New genealogical discoveries reveal that the family tradition goes back more than 350 years !


Covid-19 confinement has a major impact on economy and on our working habits. Individual schedules have been completely changed but that new way of working is fine to work on files we don’t have time to treat in normal times.


Historical and genealogical research are a good example of this. Time-consuming and with no guarantee results, those researches are setting aside to deal with concrete daily files.


In 2017, according to my first genealogical research, I was able to prove that Jean Charlois (1807-1879) was already wood splitter during first half of the 19th century. While going back through the Charlois family history, archives of the municipality of Chaulgnes are showing that Jean Charlois’ father and grandfather were roofers. Interesting from a family point of view but not essential to establish the Charlois family legitimacy as a key player in forestry and stave mill.


Dating back to the beginning of the 19th century was actually an excellent evidence of an ancestral know-how. So, I was suspending my research keeping in mind that roofers shall certainly use oak tiles…


Three years later, Covid-19 confinement allows me to continue to consult archives that today reveal the ancestors of Jean Charlois, in the direct ascending line, were already wood splitters in the middle of the 17th century; the oldest one was Jacques Charlois (?-1688), great-grandfather of the great-grandfather of Jean Charlois (1807-1879).


This fabulous discovery means, among other things, that Jacques Charlois was splitting wood in the Bertranges forest in the reign of Louis XIV at a time when Colbert took possession of the Duchy of Nevers on behalf of Mazarin and when the Ordinance of Water and Forest (1669) was adopted.


One of the oldest document mentioning that a Charlois was splitter is the death certificate of Perrette Légaré (4 July 1668), wife of Jacques Charlois: “le quatriesme de juillet 1668 est décédée Perrette Lesgaré femme de Jacques Charloys fendeur demeurant en cette parroisse laquelle a esté inhumée dans l’église le cinquiesme du dit mois et an, en présence de Gabriel Lesgaré père de la déffuncte charbonnier [..] et de François et Pierre Charloys vignerons de cette parroisse frères dudit Jacques Charloys”.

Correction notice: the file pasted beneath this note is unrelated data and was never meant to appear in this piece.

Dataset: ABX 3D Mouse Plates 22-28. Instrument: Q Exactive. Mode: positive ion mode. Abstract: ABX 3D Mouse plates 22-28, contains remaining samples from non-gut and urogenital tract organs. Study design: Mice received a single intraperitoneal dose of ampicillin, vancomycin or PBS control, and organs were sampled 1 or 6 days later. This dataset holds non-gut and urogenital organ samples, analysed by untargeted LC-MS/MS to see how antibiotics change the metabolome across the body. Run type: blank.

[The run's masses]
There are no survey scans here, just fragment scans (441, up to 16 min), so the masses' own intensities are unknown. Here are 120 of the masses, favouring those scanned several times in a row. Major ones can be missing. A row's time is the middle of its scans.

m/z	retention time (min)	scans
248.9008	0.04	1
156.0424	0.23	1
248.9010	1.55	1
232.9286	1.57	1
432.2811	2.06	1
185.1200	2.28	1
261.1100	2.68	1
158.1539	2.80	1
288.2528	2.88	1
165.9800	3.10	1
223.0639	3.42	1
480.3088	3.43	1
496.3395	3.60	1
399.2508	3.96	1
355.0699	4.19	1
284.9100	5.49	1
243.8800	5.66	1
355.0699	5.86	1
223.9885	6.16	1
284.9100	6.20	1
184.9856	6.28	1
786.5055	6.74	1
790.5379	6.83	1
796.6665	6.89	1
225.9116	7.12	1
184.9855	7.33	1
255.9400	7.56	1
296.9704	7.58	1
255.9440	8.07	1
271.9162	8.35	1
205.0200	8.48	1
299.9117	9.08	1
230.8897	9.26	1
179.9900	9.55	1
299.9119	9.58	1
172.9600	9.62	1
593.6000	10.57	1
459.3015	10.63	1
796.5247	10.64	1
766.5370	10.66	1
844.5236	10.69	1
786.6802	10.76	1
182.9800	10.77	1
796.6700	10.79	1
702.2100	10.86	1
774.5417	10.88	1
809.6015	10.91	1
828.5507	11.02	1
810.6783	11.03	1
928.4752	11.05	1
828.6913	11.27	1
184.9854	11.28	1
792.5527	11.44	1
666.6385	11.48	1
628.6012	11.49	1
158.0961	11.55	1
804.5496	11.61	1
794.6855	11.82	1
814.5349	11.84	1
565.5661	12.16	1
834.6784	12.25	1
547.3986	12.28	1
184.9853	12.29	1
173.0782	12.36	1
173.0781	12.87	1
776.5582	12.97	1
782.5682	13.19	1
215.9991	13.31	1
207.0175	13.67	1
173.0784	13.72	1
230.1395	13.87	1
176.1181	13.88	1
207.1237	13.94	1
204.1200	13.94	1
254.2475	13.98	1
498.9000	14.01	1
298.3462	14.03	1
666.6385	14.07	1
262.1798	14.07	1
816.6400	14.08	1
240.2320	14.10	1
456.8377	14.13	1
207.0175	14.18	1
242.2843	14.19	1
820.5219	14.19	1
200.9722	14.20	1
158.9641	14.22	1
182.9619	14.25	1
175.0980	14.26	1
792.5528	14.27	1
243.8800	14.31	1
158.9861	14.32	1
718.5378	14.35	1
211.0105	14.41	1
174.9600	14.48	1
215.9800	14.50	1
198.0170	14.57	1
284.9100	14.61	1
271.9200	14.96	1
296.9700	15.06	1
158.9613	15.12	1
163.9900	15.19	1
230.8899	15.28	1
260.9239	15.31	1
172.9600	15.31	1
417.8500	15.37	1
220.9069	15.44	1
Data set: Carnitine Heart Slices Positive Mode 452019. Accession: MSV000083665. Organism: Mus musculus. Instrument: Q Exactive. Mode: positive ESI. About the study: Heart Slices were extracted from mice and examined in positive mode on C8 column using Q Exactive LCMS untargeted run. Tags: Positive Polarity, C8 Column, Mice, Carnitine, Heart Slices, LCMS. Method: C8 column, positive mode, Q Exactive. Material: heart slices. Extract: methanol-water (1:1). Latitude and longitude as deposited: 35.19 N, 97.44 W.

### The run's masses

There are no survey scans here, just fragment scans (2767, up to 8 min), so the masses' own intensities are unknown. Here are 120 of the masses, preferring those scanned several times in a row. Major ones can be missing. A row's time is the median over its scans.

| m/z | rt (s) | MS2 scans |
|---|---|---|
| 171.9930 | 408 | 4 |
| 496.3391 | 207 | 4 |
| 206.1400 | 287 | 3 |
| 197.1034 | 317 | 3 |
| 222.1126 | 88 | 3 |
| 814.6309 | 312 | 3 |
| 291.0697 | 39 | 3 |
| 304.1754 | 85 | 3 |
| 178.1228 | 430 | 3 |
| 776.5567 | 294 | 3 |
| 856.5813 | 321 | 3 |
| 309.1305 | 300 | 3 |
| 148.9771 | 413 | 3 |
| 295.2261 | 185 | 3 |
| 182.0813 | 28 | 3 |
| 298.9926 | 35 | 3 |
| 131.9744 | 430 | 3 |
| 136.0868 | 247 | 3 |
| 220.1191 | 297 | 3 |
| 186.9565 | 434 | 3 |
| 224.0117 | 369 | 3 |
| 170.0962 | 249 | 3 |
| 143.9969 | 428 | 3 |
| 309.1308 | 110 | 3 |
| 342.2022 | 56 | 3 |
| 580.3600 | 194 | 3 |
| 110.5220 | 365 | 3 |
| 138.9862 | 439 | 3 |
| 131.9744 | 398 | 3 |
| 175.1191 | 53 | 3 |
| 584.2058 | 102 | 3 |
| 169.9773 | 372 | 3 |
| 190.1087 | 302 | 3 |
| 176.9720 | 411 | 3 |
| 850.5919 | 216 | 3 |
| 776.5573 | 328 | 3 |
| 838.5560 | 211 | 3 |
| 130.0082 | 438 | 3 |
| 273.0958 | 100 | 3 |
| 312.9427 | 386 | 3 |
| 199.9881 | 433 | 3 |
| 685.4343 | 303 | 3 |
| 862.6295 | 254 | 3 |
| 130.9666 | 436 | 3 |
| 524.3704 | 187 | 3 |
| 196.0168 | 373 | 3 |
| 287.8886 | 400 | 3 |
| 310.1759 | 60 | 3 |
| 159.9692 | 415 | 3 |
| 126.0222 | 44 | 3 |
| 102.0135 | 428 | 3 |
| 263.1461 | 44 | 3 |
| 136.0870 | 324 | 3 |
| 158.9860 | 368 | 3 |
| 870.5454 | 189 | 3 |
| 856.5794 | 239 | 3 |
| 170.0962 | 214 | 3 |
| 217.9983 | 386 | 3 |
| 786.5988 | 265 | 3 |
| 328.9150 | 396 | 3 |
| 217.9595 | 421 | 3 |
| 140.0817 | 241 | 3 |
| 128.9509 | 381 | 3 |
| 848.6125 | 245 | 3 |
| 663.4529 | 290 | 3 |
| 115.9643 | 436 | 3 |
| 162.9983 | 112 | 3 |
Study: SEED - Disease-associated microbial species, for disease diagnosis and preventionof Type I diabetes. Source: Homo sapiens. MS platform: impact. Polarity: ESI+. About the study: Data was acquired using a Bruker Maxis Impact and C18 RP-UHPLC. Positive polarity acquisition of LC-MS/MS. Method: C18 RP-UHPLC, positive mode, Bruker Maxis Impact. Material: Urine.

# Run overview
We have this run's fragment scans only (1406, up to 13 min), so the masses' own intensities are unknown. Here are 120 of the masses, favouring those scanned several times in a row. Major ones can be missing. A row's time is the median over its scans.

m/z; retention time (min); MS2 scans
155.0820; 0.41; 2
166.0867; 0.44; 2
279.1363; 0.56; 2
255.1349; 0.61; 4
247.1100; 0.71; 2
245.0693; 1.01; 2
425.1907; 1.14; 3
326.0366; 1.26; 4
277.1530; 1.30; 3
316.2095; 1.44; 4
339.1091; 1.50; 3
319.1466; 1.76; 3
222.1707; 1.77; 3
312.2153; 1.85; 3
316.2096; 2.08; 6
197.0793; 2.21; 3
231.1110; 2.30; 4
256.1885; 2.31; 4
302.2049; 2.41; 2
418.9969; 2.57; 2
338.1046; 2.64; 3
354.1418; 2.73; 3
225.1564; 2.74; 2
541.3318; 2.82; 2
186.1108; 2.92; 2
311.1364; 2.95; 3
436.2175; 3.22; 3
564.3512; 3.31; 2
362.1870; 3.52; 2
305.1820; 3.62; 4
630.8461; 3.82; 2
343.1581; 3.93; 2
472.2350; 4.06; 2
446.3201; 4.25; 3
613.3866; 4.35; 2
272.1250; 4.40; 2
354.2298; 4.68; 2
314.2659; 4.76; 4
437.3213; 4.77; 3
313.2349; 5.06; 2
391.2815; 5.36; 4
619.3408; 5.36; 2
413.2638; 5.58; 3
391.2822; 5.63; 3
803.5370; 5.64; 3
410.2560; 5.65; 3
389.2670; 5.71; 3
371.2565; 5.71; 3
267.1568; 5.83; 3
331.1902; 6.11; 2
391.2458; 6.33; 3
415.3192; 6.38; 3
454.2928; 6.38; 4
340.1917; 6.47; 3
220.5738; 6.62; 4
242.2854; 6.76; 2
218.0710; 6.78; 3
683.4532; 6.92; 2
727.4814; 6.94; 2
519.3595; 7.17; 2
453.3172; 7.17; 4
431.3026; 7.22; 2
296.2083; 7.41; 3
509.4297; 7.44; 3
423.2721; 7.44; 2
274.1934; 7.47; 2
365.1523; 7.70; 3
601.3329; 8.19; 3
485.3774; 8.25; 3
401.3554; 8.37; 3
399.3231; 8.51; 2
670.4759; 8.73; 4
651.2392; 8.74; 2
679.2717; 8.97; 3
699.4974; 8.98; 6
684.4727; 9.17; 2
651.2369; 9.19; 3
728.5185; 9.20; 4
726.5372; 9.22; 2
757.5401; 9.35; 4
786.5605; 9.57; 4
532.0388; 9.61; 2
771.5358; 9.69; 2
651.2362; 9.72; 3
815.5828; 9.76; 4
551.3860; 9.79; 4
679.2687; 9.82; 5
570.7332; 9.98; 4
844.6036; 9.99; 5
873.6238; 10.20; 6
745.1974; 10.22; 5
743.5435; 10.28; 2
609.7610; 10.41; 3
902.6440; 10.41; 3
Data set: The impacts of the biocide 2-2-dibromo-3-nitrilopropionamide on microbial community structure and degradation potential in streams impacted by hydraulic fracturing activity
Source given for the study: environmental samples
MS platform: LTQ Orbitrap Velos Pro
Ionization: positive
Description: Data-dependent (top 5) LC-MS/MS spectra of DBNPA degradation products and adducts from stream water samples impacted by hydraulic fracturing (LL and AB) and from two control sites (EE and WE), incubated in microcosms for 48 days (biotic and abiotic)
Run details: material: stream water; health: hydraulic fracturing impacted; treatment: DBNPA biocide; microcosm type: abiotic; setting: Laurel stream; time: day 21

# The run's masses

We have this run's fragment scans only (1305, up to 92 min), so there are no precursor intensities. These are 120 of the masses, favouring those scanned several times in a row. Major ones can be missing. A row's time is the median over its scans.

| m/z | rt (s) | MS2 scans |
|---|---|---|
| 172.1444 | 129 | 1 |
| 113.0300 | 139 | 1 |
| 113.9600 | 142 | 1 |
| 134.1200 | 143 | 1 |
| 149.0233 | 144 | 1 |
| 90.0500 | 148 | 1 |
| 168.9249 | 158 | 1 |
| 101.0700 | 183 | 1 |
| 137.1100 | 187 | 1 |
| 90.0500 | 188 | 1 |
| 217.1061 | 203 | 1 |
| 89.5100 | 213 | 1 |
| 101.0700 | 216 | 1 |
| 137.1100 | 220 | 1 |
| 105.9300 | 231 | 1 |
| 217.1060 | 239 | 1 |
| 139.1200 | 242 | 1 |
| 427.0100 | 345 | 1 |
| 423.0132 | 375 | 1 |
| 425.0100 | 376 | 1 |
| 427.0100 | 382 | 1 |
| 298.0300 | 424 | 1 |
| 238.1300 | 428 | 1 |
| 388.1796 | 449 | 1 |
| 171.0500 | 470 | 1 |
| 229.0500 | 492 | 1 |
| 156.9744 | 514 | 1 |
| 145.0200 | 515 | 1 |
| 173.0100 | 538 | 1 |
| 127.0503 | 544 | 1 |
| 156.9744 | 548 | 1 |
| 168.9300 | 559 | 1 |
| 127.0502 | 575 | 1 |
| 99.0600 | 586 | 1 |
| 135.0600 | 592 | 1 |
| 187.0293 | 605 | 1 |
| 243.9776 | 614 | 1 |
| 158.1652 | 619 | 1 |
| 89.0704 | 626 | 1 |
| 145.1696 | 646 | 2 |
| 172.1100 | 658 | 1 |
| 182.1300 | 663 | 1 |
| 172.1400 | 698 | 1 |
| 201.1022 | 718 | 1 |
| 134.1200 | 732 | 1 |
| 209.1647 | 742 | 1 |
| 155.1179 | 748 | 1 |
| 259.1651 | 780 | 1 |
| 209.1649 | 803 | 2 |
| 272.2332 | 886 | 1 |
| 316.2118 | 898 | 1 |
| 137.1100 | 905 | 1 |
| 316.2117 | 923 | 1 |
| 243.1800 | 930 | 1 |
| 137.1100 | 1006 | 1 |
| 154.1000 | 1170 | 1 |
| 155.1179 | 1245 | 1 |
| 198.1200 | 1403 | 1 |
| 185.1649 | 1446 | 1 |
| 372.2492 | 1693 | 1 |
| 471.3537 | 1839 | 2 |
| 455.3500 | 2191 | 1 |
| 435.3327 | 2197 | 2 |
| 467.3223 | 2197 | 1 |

We can also notice in that certificate that Jacques Charlois’ brothers, François and Pierre, were wine-growers. It is not surprising in a wine country where, for example, during the year 1730, 70% of the certificates in Chaulgnes concern inhabitants registered as wine-growers. That same year, the death certificate of Estiennette Charlois indicates that her father, Louis Charlois, first cousin of Jacques Charlois (1689-1733), was an oak tiles roofer.


Lives of labour testifying the obvious link between wood split, roof cover and viticulture in the Charlois family for centuries. Those activities having as common denominator the oak, and the Bertranges forest, always at the forefront of Charlois group activities.


Nothing better illustrates that link than a poem of Achille Millien about the wood splitters in the Bertranges forest: “Le bois sous le coutre éclate. / Voici pour nos toits la latte, / Pour nos ceps les échalas / Et le merrain pour la Tonne / Dont le vin doux, à l’automne, / Rend la verve aux esprits las” (“Wood under the coutre is bursting. / Here are the roof batten, / The stakes for the vines / And the staves for the tanks Whose sweet wine in autumn, Is giving back verve to weary minds”).




Guillaume Tozer




Picture: Death certificate of Perrette Légaré, 1668 © Archives départementales de la Nièvre